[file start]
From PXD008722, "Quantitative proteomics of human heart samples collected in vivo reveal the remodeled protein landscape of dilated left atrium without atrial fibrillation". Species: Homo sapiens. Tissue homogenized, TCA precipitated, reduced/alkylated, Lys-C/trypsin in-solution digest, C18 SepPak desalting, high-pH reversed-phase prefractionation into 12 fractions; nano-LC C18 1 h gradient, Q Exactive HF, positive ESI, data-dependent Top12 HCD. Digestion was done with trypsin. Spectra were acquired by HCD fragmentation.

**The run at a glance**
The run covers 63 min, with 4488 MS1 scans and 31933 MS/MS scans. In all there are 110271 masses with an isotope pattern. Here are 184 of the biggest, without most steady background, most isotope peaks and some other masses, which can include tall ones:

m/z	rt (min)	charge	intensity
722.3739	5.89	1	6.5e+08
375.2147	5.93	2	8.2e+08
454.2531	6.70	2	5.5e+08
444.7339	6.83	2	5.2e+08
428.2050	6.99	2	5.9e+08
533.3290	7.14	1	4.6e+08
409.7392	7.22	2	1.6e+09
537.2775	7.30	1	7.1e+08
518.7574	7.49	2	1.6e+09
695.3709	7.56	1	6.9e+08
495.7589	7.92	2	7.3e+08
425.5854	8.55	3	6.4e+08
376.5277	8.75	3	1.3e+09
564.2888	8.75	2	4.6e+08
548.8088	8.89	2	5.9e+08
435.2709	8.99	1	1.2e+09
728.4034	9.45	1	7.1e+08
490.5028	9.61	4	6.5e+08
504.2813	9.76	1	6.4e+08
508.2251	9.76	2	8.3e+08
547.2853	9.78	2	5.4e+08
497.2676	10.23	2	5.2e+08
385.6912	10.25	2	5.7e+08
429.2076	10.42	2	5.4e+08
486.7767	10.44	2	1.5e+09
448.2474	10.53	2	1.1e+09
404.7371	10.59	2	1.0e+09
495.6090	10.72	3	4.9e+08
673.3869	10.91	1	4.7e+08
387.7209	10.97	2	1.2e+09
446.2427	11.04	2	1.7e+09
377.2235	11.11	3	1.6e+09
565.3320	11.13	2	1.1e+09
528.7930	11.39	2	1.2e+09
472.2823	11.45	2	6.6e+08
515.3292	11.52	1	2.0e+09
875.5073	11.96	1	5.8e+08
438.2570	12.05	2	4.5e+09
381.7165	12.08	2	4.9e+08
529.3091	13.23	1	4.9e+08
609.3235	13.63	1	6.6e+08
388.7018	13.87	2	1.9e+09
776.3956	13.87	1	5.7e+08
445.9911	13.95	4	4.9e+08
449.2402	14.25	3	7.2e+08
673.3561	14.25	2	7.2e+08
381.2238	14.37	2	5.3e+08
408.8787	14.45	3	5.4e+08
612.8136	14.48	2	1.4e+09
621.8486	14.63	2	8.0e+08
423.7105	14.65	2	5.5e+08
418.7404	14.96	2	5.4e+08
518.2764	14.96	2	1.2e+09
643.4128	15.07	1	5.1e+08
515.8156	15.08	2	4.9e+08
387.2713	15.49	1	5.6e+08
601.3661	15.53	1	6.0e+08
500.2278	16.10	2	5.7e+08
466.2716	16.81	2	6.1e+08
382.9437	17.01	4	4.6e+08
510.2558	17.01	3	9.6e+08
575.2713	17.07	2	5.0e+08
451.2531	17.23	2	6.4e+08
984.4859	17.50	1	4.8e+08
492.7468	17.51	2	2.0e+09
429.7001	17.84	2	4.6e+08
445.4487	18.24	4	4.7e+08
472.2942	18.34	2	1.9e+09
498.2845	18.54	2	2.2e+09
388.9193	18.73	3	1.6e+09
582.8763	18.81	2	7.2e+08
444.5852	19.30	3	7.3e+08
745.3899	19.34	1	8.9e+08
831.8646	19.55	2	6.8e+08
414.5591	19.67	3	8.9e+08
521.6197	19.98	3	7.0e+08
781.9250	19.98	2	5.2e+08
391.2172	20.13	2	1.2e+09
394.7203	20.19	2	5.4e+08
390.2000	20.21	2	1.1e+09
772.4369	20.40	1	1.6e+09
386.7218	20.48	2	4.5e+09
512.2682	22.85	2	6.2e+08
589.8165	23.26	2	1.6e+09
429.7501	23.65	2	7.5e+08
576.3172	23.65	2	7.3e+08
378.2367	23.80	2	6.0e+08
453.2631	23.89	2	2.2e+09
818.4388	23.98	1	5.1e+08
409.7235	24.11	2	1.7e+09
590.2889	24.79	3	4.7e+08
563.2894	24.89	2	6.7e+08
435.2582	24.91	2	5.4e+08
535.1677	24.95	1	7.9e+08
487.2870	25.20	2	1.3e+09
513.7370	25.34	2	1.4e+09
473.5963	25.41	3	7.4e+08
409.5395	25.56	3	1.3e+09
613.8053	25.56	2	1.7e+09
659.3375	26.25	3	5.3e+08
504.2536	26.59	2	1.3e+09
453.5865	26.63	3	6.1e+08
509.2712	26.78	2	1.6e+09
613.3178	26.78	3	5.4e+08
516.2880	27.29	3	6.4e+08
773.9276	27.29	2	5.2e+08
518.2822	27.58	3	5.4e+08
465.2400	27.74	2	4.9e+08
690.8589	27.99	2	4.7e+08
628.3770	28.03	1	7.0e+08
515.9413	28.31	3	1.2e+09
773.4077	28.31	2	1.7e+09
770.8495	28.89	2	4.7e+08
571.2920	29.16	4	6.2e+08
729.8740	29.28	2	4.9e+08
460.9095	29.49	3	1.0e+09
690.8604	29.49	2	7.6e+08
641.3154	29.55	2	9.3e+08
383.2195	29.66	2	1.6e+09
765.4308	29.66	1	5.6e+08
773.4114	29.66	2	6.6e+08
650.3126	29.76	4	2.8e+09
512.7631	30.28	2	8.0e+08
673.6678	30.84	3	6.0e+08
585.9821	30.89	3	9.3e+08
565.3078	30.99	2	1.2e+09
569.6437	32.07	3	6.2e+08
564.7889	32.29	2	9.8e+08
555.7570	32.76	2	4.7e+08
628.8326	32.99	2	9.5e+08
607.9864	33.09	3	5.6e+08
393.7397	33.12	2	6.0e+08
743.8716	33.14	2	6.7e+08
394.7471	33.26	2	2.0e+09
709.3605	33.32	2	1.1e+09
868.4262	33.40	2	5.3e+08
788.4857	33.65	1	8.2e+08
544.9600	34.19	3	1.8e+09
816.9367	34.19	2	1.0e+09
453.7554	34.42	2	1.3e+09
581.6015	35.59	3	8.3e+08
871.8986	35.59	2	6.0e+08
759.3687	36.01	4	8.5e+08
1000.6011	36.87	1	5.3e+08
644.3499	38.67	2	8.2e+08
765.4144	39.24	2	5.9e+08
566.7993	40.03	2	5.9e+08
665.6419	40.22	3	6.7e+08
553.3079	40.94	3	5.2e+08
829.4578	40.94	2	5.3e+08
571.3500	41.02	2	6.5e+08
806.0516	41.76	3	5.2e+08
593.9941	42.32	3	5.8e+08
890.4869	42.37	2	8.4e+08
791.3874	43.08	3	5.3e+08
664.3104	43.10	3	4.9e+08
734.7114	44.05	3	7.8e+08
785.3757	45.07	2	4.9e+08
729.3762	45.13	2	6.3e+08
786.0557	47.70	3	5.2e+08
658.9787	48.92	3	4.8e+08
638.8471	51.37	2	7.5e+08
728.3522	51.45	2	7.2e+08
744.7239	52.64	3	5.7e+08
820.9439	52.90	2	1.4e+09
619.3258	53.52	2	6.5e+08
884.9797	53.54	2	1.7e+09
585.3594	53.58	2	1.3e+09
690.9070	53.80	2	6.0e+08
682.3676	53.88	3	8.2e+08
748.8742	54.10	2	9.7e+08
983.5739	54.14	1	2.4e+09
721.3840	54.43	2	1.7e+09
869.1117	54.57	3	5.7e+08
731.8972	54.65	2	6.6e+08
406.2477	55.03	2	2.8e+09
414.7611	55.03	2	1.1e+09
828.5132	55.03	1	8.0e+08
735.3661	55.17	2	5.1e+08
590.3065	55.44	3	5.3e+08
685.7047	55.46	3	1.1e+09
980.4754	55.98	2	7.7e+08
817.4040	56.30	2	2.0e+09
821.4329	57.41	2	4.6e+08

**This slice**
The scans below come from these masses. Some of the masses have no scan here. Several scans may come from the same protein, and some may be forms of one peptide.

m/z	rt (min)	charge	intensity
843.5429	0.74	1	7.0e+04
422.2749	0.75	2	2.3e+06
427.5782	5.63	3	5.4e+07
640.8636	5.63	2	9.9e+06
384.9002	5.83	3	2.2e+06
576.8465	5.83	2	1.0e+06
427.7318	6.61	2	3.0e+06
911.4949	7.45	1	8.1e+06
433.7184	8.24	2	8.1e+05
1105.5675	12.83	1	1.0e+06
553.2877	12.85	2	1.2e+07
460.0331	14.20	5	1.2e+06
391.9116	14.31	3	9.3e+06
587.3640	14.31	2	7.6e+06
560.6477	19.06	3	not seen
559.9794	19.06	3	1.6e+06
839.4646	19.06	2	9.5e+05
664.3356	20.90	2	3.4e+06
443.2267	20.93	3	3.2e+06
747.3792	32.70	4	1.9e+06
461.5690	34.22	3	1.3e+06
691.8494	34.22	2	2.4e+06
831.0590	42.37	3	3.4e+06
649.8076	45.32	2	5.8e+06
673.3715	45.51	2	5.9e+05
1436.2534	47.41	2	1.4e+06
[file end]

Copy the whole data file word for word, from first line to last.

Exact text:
From PXD008722, "Quantitative proteomics of human heart samples collected in vivo reveal the remodeled protein landscape of dilated left atrium without atrial fibrillation". Species: Homo sapiens. Tissue homogenized, TCA precipitated, reduced/alkylated, Lys-C/trypsin in-solution digest, C18 SepPak desalting, high-pH reversed-phase prefractionation into 12 fractions; nano-LC C18 1 h gradient, Q Exactive HF, positive ESI, data-dependent Top12 HCD. Digestion was done with trypsin. Spectra were acquired by HCD fragmentation.

**The run at a glance**
The run covers 63 min, with 4488 MS1 scans and 31933 MS/MS scans. In all there are 110271 masses with an isotope pattern. Here are 184 of the biggest, without most steady background, most isotope peaks and some other masses, which can include tall ones:

m/z	rt (min)	charge	intensity
722.3739	5.89	1	6.5e+08
375.2147	5.93	2	8.2e+08
454.2531	6.70	2	5.5e+08
444.7339	6.83	2	5.2e+08
428.2050	6.99	2	5.9e+08
533.3290	7.14	1	4.6e+08
409.7392	7.22	2	1.6e+09
537.2775	7.30	1	7.1e+08
518.7574	7.49	2	1.6e+09
695.3709	7.56	1	6.9e+08
495.7589	7.92	2	7.3e+08
425.5854	8.55	3	6.4e+08
376.5277	8.75	3	1.3e+09
564.2888	8.75	2	4.6e+08
548.8088	8.89	2	5.9e+08
435.2709	8.99	1	1.2e+09
728.4034	9.45	1	7.1e+08
490.5028	9.61	4	6.5e+08
504.2813	9.76	1	6.4e+08
508.2251	9.76	2	8.3e+08
547.2853	9.78	2	5.4e+08
497.2676	10.23	2	5.2e+08
385.6912	10.25	2	5.7e+08
429.2076	10.42	2	5.4e+08
486.7767	10.44	2	1.5e+09
448.2474	10.53	2	1.1e+09
404.7371	10.59	2	1.0e+09
495.6090	10.72	3	4.9e+08
673.3869	10.91	1	4.7e+08
387.7209	10.97	2	1.2e+09
446.2427	11.04	2	1.7e+09
377.2235	11.11	3	1.6e+09
565.3320	11.13	2	1.1e+09
528.7930	11.39	2	1.2e+09
472.2823	11.45	2	6.6e+08
515.3292	11.52	1	2.0e+09
875.5073	11.96	1	5.8e+08
438.2570	12.05	2	4.5e+09
381.7165	12.08	2	4.9e+08
529.3091	13.23	1	4.9e+08
609.3235	13.63	1	6.6e+08
388.7018	13.87	2	1.9e+09
776.3956	13.87	1	5.7e+08
445.9911	13.95	4	4.9e+08
449.2402	14.25	3	7.2e+08
673.3561	14.25	2	7.2e+08
381.2238	14.37	2	5.3e+08
408.8787	14.45	3	5.4e+08
612.8136	14.48	2	1.4e+09
621.8486	14.63	2	8.0e+08
423.7105	14.65	2	5.5e+08
418.7404	14.96	2	5.4e+08
518.2764	14.96	2	1.2e+09
643.4128	15.07	1	5.1e+08
515.8156	15.08	2	4.9e+08
387.2713	15.49	1	5.6e+08
601.3661	15.53	1	6.0e+08
500.2278	16.10	2	5.7e+08
466.2716	16.81	2	6.1e+08
382.9437	17.01	4	4.6e+08
510.2558	17.01	3	9.6e+08
575.2713	17.07	2	5.0e+08
451.2531	17.23	2	6.4e+08
984.4859	17.50	1	4.8e+08
492.7468	17.51	2	2.0e+09
429.7001	17.84	2	4.6e+08
445.4487	18.24	4	4.7e+08
472.2942	18.34	2	1.9e+09
498.2845	18.54	2	2.2e+09
388.9193	18.73	3	1.6e+09
582.8763	18.81	2	7.2e+08
444.5852	19.30	3	7.3e+08
745.3899	19.34	1	8.9e+08
831.8646	19.55	2	6.8e+08
414.5591	19.67	3	8.9e+08
521.6197	19.98	3	7.0e+08
781.9250	19.98	2	5.2e+08
391.2172	20.13	2	1.2e+09
394.7203	20.19	2	5.4e+08
390.2000	20.21	2	1.1e+09
772.4369	20.40	1	1.6e+09
386.7218	20.48	2	4.5e+09
512.2682	22.85	2	6.2e+08
589.8165	23.26	2	1.6e+09
429.7501	23.65	2	7.5e+08
576.3172	23.65	2	7.3e+08
378.2367	23.80	2	6.0e+08
453.2631	23.89	2	2.2e+09
818.4388	23.98	1	5.1e+08
409.7235	24.11	2	1.7e+09
590.2889	24.79	3	4.7e+08
563.2894	24.89	2	6.7e+08
435.2582	24.91	2	5.4e+08
535.1677	24.95	1	7.9e+08
487.2870	25.20	2	1.3e+09
513.7370	25.34	2	1.4e+09
473.5963	25.41	3	7.4e+08
409.5395	25.56	3	1.3e+09
613.8053	25.56	2	1.7e+09
659.3375	26.25	3	5.3e+08
504.2536	26.59	2	1.3e+09
453.5865	26.63	3	6.1e+08
509.2712	26.78	2	1.6e+09
613.3178	26.78	3	5.4e+08
516.2880	27.29	3	6.4e+08
773.9276	27.29	2	5.2e+08
518.2822	27.58	3	5.4e+08
465.2400	27.74	2	4.9e+08
690.8589	27.99	2	4.7e+08
628.3770	28.03	1	7.0e+08
515.9413	28.31	3	1.2e+09
773.4077	28.31	2	1.7e+09
770.8495	28.89	2	4.7e+08
571.2920	29.16	4	6.2e+08
729.8740	29.28	2	4.9e+08
460.9095	29.49	3	1.0e+09
690.8604	29.49	2	7.6e+08
641.3154	29.55	2	9.3e+08
383.2195	29.66	2	1.6e+09
765.4308	29.66	1	5.6e+08
773.4114	29.66	2	6.6e+08
650.3126	29.76	4	2.8e+09
512.7631	30.28	2	8.0e+08
673.6678	30.84	3	6.0e+08
585.9821	30.89	3	9.3e+08
565.3078	30.99	2	1.2e+09
569.6437	32.07	3	6.2e+08
564.7889	32.29	2	9.8e+08
555.7570	32.76	2	4.7e+08
628.8326	32.99	2	9.5e+08
607.9864	33.09	3	5.6e+08
393.7397	33.12	2	6.0e+08
743.8716	33.14	2	6.7e+08
394.7471	33.26	2	2.0e+09
709.3605	33.32	2	1.1e+09
868.4262	33.40	2	5.3e+08
788.4857	33.65	1	8.2e+08
544.9600	34.19	3	1.8e+09
816.9367	34.19	2	1.0e+09
453.7554	34.42	2	1.3e+09
581.6015	35.59	3	8.3e+08
871.8986	35.59	2	6.0e+08
759.3687	36.01	4	8.5e+08
1000.6011	36.87	1	5.3e+08
644.3499	38.67	2	8.2e+08
765.4144	39.24	2	5.9e+08
566.7993	40.03	2	5.9e+08
665.6419	40.22	3	6.7e+08
553.3079	40.94	3	5.2e+08
829.4578	40.94	2	5.3e+08
571.3500	41.02	2	6.5e+08
806.0516	41.76	3	5.2e+08
593.9941	42.32	3	5.8e+08
890.4869	42.37	2	8.4e+08
791.3874	43.08	3	5.3e+08
664.3104	43.10	3	4.9e+08
734.7114	44.05	3	7.8e+08
785.3757	45.07	2	4.9e+08
729.3762	45.13	2	6.3e+08
786.0557	47.70	3	5.2e+08
658.9787	48.92	3	4.8e+08
638.8471	51.37	2	7.5e+08
728.3522	51.45	2	7.2e+08
744.7239	52.64	3	5.7e+08
820.9439	52.90	2	1.4e+09
619.3258	53.52	2	6.5e+08
884.9797	53.54	2	1.7e+09
585.3594	53.58	2	1.3e+09
690.9070	53.80	2	6.0e+08
682.3676	53.88	3	8.2e+08
748.8742	54.10	2	9.7e+08
983.5739	54.14	1	2.4e+09
721.3840	54.43	2	1.7e+09
869.1117	54.57	3	5.7e+08
731.8972	54.65	2	6.6e+08
406.2477	55.03	2	2.8e+09
414.7611	55.03	2	1.1e+09
828.5132	55.03	1	8.0e+08
735.3661	55.17	2	5.1e+08
590.3065	55.44	3	5.3e+08
685.7047	55.46	3	1.1e+09
980.4754	55.98	2	7.7e+08
817.4040	56.30	2	2.0e+09
821.4329	57.41	2	4.6e+08

**This slice**
The scans below come from these masses. Some of the masses have no scan here. Several scans may come from the same protein, and some may be forms of one peptide.

m/z	rt (min)	charge	intensity
843.5429	0.74	1	7.0e+04
422.2749	0.75	2	2.3e+06
427.5782	5.63	3	5.4e+07
640.8636	5.63	2	9.9e+06
384.9002	5.83	3	2.2e+06
576.8465	5.83	2	1.0e+06
427.7318	6.61	2	3.0e+06
911.4949	7.45	1	8.1e+06
433.7184	8.24	2	8.1e+05
1105.5675	12.83	1	1.0e+06
553.2877	12.85	2	1.2e+07
460.0331	14.20	5	1.2e+06
391.9116	14.31	3	9.3e+06
587.3640	14.31	2	7.6e+06
560.6477	19.06	3	not seen
559.9794	19.06	3	1.6e+06
839.4646	19.06	2	9.5e+05
664.3356	20.90	2	3.4e+06
443.2267	20.93	3	3.2e+06
747.3792	32.70	4	1.9e+06
461.5690	34.22	3	1.3e+06
691.8494	34.22	2	2.4e+06
831.0590	42.37	3	3.4e+06
649.8076	45.32	2	5.8e+06
673.3715	45.51	2	5.9e+05
1436.2534	47.41	2	1.4e+06